The 1998 Oziana has even less original art than the last issue. Aside from the front cover by Ron Zhang, showing an MGM-inspired Wicked Witch of the West menacing the familiar four (five, including Toto) and a picture of Ozma wearing a headband by Bryan Hollingsworth, it’s all either repurposed John R. Neill or Robin Olderman’s own drawings, or sometimes a combination of the two.
The back cover is an advertisement for the next issue, showing the Scarecrow receiving it in his mailbox.
Regardless, it has some great stories, mostly having fun with familiar characters.
“The Gauds of Oz, by David Hulan – This is a follow-up of sorts to “A Princess of Oz,” as it again features the Wizard’s transportation pills and the helpful woodchuck, but it mostly deals with different characters, and covers a lot of territory for a short story. It starts with the Yellow Knight patrolling the border between Corumbia and Samandra, and finding a cave full of glowing gems called firestones, which are rare even in Oz. Seeking to find a jeweler who can set them, he travels to the Emerald City and hears from the Glass Cat about Joyero, known as the greatest jeweler in Oz. He’s the one who made the Golden Cap for Gayelette and Quelala‘s wedding, and later traded back, then gave the Cap to the Wicked Witch of the West in exchange for the only previously known firestone. Upon learning there are more, he locks up the Knight. He is able to escape and get help from the Wizard of Oz and Lonesome Duck to overcome Joyero’s magical defenses, and finally manages to negotiate with the jeweler. The idea of the four knights who were enchanted in Corabia while courting the Princess and disenchanted during Yellow Knight taking up service to the King of Corumbia makes sense. The titles of this and its predecessor were based on Edgar Rice Burroughs’ first two Barsoom books, and I remember his mentioning he wanted to write one called “Jellia Jamb, Maid of Oz,” although Dave Hardenbrook ended up using that title instead. I understand there’s a comic called Warlord of Oz, which also might work as a title for a manuscript I’ve written. I’ve only read the first three Barsoom books, but looking at later titles, there are a lot of synthetic men in Oz, and maybe Carter Green is enough of a reference to John Carter.
“The Shortest Book of Oz” and “Ozma’s Swap Party,” by Jno. R. Bell – These brief tales were originally written for the Ozzy Digest. The first is a parody, although I guess there’s no reason it couldn’t have actually happened within the Oz universe. Based, if I remember correctly, on some talk about how much shorter Oz stories would be if Ozma used her magic to its full potential, it has a boy being transported to Oz, immediately rescued by Ozma with the Magic Belt, and then sent home. The second story addresses how difficult it must be to keep finding birthday presents for Ozma, with her references the events of The Magic of Oz, as well as a presumably unwritten adventure where Sir Hokus goes to a place called Fremmely to gather dragons’ teeth. He wasn’t planning to give Ozma Spartoi, was he? But anyway, the Ruler instead suggests everyone bringing a small gift and swapping with each other. John does a good job of capturing the characters, especially Scraps, who is vocally annoyed at ending up with metal polish. Many of the participants end up with the same things they brought, but they all have fun. These stories are followed by a logic puzzle by Mike Turniansky, whom I remember as a frequent Digest contributor. I thought I’d remembered hearing that he’d died, but I might have him mixed up with someone else. The puzzle is based on the respective ages of Dorothy, Betsy Bobbin, and Trot, based on brief references in Lost Princess and Giant Horse.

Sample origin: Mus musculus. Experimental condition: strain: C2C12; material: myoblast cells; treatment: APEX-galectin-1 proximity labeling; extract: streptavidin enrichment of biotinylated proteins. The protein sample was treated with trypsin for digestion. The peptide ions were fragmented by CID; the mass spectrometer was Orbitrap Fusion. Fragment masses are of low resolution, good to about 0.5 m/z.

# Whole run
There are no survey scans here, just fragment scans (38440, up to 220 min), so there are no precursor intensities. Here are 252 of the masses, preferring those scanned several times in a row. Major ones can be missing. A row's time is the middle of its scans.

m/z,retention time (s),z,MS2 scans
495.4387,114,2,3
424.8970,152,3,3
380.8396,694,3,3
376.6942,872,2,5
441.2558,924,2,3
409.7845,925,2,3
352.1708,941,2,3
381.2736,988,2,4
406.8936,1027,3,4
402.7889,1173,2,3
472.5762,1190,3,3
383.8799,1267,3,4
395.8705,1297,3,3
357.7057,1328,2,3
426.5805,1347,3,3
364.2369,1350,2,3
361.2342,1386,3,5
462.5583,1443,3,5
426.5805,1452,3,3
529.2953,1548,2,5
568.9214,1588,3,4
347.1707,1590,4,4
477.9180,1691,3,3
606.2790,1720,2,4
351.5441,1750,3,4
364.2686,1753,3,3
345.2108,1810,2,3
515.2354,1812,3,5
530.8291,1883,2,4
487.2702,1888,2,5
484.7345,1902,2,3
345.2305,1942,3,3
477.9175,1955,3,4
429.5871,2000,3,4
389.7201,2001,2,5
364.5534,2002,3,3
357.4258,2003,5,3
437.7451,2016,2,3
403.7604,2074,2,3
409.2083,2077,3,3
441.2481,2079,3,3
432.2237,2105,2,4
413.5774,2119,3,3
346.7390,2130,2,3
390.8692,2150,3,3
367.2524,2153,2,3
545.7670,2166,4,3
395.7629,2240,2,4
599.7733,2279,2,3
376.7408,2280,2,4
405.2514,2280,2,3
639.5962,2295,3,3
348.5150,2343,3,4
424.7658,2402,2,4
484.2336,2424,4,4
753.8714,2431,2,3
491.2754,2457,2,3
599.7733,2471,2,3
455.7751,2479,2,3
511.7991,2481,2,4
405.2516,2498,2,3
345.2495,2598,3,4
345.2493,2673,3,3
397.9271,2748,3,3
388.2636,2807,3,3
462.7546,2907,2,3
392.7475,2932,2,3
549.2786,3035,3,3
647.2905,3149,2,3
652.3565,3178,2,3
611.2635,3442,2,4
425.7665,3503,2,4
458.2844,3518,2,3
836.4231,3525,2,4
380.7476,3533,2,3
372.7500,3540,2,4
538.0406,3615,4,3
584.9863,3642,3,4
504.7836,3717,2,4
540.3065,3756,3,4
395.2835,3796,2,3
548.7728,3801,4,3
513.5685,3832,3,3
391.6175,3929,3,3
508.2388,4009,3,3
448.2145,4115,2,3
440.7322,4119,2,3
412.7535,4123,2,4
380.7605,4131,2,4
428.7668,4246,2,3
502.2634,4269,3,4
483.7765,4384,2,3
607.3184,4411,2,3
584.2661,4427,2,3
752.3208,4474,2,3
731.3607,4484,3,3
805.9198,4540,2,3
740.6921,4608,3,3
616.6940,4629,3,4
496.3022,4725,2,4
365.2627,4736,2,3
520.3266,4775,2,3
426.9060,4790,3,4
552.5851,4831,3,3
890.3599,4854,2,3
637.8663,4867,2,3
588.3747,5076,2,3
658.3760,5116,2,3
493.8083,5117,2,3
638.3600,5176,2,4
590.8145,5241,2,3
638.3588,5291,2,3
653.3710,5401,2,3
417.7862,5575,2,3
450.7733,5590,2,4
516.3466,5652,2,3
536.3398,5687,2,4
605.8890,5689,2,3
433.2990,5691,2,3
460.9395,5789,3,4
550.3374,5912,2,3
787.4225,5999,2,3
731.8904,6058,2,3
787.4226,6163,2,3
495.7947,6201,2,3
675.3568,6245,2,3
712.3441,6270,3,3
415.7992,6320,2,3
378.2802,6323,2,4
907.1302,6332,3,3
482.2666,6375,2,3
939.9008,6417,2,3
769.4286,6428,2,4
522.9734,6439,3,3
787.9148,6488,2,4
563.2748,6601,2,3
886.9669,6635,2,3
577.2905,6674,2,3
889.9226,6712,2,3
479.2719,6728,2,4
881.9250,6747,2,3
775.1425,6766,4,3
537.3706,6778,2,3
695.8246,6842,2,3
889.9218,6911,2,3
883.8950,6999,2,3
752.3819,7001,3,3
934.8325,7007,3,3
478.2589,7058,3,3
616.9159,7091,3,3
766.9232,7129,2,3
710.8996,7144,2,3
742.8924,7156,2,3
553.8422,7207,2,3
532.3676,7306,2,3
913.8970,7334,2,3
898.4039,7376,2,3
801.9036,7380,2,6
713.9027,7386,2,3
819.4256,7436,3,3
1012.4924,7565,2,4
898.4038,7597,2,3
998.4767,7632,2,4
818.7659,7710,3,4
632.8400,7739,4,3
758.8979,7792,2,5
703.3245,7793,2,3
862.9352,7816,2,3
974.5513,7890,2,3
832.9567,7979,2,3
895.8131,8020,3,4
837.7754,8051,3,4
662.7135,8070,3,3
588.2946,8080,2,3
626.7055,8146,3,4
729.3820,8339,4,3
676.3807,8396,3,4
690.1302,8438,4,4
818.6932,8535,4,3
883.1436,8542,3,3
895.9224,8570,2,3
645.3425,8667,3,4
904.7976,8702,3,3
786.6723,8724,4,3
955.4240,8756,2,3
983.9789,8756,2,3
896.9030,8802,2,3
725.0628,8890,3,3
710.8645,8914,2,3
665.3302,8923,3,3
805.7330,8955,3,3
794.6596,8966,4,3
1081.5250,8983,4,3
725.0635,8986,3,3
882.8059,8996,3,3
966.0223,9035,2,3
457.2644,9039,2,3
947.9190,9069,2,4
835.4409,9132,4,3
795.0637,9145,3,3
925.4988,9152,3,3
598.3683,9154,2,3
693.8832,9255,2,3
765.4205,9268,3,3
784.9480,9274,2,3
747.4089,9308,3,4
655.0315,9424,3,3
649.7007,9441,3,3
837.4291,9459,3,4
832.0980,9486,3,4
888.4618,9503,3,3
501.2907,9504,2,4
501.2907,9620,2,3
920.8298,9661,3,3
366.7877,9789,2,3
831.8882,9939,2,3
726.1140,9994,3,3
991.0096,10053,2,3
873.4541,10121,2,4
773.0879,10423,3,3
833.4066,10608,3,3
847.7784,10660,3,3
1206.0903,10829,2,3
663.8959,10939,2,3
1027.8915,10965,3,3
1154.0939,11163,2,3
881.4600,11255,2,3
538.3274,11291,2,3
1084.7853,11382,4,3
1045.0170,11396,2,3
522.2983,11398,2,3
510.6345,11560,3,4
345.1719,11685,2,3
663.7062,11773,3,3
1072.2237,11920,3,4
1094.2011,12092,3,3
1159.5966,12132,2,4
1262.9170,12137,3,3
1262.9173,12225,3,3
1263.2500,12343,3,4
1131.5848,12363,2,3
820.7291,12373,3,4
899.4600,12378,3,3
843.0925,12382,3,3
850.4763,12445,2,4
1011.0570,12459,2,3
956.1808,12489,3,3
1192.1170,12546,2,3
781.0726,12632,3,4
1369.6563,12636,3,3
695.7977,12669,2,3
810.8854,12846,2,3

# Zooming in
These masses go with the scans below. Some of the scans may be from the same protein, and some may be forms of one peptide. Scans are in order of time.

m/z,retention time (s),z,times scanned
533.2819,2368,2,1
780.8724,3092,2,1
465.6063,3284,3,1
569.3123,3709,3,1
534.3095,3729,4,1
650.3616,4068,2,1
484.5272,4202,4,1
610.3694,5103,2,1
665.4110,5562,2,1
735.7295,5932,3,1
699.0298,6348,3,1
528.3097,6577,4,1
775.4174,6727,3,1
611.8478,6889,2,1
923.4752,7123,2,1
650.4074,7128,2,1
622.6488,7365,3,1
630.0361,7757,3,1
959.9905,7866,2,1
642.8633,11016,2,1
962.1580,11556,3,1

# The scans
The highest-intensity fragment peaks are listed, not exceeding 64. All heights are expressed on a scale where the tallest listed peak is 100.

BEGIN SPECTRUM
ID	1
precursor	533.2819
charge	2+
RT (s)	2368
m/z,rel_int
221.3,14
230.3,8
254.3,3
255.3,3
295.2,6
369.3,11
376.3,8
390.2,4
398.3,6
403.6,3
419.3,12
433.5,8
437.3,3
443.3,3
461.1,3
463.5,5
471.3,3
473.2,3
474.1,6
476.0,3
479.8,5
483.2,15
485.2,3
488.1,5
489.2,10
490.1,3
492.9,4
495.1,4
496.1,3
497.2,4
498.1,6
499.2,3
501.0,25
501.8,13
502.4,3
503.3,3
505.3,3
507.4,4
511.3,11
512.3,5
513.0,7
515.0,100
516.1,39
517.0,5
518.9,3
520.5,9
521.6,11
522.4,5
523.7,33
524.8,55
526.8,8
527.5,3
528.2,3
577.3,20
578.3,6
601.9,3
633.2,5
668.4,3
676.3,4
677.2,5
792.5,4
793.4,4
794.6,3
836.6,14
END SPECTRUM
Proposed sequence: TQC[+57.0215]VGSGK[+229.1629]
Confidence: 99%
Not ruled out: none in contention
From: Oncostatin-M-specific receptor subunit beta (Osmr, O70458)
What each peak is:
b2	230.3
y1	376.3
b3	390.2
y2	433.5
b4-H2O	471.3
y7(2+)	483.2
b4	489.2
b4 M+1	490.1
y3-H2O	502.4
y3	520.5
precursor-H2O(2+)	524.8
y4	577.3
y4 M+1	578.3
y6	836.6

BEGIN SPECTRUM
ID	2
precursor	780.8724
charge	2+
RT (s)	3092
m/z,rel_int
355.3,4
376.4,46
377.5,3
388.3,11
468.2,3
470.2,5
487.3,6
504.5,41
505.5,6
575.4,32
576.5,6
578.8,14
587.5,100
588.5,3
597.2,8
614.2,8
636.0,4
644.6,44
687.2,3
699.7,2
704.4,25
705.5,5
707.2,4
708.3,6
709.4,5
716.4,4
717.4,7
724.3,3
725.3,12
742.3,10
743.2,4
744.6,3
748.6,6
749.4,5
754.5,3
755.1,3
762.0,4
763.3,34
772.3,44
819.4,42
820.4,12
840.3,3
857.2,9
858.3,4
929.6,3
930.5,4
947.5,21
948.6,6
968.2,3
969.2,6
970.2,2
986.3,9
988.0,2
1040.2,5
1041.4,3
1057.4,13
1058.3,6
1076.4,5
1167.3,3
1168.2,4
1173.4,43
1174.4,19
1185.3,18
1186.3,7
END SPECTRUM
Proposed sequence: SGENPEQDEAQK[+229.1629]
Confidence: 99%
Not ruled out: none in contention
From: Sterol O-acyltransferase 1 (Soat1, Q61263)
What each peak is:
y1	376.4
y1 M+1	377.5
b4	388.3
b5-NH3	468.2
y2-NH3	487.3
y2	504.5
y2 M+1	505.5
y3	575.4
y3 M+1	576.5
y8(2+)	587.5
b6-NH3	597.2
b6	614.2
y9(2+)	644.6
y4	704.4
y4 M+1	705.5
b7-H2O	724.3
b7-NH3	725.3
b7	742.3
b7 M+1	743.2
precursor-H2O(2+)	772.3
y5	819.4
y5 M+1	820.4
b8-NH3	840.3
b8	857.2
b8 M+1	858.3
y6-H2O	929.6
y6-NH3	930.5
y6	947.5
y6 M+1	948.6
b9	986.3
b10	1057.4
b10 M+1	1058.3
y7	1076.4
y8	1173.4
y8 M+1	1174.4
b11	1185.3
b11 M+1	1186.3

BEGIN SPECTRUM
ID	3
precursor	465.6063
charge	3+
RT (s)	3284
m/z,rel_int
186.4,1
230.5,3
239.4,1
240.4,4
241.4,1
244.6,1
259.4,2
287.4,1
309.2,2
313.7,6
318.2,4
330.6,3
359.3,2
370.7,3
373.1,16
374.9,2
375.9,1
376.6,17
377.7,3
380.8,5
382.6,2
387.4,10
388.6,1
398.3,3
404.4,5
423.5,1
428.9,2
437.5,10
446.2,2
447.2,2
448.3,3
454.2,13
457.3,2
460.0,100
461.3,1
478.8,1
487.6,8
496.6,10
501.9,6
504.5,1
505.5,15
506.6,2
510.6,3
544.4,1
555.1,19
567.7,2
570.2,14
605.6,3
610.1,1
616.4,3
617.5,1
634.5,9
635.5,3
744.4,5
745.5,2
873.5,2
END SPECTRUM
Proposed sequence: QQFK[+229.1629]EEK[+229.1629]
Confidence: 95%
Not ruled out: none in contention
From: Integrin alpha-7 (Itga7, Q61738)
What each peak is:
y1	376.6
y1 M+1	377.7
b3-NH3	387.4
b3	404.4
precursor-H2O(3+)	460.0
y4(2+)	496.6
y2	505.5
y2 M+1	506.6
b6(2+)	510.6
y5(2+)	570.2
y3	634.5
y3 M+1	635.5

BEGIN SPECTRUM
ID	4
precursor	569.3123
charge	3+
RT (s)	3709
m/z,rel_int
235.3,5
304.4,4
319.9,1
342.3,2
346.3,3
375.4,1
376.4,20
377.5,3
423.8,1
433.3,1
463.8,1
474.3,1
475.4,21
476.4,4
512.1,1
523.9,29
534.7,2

“The Grabbit Rabbit of Oz,” by Robin Olderman – The editor wrote this one, which returns to Bunnybury and has the King learn another lesson besides the one from Emerald City. This time, the bullying Peter the Grabbit Rabbit has stolen the throne, with help from a magical carrot necklace. Dorothy and the Cowardly Lion have to help him stand up to the usurper and start doing things himself instead of always relying on his subjects, which he does with help from some magic Glinda had given him. There are a lot of references back to the original visit to Bunnybury.
“Kabumpo Finds a Frond,” by Atticus Gannaway – I think this might have been Atticus’ first Oziana contribution, although he’d previously written a few Oz books. It deals with the royal palm tree from Land, for which the penalty for removing leaves was to be killed seven times and then imprisoned for life. When the Tin Woodman tells a visiting Kabumpo about this, the elephant avoids the tree, but resolves to talk to Ozma about the excessive law. When he accidentally knocks off a frond in a confrontation with the Patchwork Girl, they find it bears a warning about Ozma vanishing. Much to Kabumpo’s annoyance, he and Scraps have to team up to prevent this from happening, only to find out in the end there was really no danger. It’s an interesting explanation for a mysterious statement from an early Oz book. In terms of continuity, I’m not sure how well it fits with Dennis Anfuso’s take on the palm tree in Astonishing Tale of the Gump, but maybe there’s a way to fit them together.
The issue ends with some anagrams, and it looks like I never solved them.
Next time, Oziana goes to the dogs. Well, one dog, anyway.